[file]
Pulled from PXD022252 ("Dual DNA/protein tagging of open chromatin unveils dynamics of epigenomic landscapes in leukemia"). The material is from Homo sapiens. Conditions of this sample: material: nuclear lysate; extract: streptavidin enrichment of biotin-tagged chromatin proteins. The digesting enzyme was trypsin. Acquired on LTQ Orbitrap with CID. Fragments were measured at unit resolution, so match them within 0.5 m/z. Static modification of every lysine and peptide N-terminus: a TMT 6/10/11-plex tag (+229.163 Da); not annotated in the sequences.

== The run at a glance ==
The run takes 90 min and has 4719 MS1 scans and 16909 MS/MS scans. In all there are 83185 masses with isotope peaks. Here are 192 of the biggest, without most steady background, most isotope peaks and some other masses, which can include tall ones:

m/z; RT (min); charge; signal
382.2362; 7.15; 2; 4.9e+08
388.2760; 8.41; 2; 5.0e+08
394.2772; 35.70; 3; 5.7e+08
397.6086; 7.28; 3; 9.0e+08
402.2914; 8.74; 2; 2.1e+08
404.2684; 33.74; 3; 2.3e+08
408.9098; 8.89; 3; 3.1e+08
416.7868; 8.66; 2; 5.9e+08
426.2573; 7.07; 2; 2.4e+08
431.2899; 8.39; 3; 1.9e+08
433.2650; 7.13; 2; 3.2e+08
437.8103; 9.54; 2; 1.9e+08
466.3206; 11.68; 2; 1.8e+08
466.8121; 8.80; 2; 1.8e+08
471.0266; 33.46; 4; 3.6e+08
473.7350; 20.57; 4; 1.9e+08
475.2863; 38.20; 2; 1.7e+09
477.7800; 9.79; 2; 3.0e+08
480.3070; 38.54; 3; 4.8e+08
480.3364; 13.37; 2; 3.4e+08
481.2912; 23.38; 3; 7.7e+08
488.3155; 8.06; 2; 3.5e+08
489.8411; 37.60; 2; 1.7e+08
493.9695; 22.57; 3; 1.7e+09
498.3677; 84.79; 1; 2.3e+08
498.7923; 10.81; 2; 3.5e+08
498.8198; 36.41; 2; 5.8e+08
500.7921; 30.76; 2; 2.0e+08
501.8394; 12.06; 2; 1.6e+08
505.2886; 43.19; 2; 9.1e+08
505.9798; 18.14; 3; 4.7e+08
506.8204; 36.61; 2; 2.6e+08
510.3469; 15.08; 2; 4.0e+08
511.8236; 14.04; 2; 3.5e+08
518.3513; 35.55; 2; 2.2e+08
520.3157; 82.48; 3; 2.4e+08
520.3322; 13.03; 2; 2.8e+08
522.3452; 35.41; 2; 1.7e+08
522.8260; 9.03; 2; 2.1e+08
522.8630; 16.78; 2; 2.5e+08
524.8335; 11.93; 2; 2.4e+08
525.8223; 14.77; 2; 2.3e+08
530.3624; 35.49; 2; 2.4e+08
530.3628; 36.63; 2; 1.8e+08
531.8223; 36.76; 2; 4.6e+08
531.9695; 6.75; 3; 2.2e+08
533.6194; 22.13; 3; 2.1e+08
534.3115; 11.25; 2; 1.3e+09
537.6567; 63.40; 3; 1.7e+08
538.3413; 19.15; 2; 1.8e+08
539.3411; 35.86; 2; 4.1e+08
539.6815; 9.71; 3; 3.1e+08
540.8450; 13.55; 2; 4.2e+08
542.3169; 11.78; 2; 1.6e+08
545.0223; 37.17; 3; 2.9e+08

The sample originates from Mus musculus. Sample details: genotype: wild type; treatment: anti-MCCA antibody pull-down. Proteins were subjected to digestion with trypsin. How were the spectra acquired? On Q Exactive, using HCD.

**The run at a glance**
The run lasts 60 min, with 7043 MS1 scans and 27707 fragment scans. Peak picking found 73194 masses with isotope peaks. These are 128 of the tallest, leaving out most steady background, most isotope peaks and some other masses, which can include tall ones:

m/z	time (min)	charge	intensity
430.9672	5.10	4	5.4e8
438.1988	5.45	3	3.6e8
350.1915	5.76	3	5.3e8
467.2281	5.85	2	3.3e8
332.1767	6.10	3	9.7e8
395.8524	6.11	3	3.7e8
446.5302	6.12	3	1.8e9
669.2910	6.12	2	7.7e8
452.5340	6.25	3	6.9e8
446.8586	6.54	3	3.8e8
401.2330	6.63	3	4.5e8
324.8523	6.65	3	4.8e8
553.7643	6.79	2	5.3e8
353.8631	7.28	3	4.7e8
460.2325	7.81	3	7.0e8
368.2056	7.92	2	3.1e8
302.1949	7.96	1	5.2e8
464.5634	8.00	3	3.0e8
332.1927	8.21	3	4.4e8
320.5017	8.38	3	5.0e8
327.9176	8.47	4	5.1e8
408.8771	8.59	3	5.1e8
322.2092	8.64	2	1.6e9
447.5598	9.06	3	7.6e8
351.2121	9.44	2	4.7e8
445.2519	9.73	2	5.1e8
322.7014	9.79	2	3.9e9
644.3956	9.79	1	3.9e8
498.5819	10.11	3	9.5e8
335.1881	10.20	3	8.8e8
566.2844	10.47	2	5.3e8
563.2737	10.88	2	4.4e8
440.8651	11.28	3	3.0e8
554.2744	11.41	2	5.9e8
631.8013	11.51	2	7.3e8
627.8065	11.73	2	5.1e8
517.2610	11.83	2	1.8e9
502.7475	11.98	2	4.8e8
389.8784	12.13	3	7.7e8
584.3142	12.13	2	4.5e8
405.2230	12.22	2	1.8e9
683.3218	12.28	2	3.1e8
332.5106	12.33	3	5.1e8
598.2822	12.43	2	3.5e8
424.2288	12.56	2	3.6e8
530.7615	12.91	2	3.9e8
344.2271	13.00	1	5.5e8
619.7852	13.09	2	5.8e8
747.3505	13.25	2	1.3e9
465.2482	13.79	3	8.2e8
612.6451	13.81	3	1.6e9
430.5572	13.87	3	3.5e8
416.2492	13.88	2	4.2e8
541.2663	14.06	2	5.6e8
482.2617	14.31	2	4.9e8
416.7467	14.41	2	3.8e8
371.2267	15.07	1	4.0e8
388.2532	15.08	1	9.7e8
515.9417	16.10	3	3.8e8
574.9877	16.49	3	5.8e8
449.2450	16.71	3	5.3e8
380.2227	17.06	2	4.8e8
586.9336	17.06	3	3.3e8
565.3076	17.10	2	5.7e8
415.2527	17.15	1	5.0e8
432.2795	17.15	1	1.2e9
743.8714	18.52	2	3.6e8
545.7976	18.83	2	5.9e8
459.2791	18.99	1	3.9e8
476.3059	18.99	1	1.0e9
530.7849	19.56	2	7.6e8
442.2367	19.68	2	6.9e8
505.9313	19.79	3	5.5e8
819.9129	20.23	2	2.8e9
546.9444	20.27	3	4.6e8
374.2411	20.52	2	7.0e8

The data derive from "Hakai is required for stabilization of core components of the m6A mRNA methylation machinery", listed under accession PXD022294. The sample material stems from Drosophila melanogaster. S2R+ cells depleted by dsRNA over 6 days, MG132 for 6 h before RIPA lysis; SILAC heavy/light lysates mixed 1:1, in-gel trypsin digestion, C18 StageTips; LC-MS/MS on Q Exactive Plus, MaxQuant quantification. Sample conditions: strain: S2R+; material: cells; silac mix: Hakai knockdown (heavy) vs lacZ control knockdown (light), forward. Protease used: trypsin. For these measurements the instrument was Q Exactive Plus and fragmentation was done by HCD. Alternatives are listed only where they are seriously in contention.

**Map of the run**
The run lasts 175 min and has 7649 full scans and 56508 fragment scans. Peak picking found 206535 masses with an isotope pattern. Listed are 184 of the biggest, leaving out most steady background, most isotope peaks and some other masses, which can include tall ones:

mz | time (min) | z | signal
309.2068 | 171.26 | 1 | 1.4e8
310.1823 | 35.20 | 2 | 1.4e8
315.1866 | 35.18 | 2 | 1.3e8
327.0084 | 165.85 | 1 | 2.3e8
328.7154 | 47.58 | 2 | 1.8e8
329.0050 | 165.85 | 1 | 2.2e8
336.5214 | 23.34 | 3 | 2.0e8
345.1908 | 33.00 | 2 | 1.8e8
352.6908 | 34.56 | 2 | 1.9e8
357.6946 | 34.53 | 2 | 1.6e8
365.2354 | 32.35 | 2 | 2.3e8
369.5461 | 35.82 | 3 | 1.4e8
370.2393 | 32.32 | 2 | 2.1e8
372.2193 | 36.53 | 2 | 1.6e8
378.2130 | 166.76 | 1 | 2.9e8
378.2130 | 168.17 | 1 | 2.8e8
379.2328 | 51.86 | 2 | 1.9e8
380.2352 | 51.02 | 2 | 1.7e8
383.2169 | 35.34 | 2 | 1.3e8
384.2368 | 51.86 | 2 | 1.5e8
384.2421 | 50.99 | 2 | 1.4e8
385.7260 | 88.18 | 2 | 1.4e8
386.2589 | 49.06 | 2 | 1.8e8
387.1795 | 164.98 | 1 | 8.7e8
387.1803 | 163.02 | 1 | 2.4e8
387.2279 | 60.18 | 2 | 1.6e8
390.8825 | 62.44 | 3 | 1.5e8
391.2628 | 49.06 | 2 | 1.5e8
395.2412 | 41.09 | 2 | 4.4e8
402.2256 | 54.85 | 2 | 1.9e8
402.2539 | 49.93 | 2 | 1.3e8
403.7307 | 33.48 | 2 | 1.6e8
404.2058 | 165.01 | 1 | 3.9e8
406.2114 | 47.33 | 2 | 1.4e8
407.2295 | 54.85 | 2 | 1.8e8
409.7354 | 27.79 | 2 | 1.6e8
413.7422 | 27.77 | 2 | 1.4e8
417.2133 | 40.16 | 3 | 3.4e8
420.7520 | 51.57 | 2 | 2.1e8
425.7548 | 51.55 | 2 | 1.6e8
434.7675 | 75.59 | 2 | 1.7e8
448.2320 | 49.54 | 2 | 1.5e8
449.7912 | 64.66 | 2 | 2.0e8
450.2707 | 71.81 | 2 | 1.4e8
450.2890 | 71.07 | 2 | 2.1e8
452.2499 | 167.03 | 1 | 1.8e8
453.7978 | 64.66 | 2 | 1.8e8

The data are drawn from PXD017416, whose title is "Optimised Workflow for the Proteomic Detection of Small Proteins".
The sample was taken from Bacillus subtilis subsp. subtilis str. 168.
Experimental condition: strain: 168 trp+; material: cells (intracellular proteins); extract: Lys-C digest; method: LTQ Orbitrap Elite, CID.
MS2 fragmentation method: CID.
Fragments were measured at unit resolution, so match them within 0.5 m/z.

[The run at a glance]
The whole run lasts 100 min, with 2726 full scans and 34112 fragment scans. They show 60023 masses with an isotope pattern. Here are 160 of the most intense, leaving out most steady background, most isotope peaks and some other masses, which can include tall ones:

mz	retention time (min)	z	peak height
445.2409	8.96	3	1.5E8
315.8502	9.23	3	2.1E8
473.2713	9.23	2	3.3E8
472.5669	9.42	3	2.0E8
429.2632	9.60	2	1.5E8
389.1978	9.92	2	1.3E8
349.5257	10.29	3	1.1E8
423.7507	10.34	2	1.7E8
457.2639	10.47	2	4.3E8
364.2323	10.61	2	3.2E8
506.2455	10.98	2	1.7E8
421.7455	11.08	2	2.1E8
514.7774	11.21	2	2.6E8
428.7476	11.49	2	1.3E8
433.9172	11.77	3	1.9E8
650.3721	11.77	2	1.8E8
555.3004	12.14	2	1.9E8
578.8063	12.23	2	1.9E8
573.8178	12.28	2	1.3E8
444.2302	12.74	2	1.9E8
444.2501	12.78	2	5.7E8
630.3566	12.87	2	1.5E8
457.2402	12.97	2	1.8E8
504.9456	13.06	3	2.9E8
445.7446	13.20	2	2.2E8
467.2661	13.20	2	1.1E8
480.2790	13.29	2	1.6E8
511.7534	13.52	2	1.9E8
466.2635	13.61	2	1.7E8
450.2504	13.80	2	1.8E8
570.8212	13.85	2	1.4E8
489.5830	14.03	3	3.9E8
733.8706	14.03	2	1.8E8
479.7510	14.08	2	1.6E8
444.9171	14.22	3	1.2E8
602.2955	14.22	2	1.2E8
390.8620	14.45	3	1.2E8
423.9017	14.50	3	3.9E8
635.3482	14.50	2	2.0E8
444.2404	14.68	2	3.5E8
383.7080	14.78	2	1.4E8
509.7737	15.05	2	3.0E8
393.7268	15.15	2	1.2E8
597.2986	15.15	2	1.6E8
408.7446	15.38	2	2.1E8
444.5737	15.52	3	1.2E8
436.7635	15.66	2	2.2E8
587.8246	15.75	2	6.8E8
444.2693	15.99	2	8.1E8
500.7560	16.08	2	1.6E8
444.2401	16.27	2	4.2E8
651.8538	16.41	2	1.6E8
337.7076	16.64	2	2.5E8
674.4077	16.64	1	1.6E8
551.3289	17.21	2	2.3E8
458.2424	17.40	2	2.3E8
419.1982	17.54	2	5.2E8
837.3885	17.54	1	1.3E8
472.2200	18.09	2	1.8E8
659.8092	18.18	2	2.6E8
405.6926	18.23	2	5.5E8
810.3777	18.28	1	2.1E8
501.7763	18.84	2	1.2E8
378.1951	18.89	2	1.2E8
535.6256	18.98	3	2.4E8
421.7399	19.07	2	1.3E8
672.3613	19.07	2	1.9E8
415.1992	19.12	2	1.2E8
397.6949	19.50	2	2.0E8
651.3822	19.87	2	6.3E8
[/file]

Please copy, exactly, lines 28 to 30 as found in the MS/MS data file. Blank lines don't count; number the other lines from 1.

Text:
493.9695; 22.57; 3; 1.7e+09
498.3677; 84.79; 1; 2.3e+08
498.7923; 10.81; 2; 3.5e+08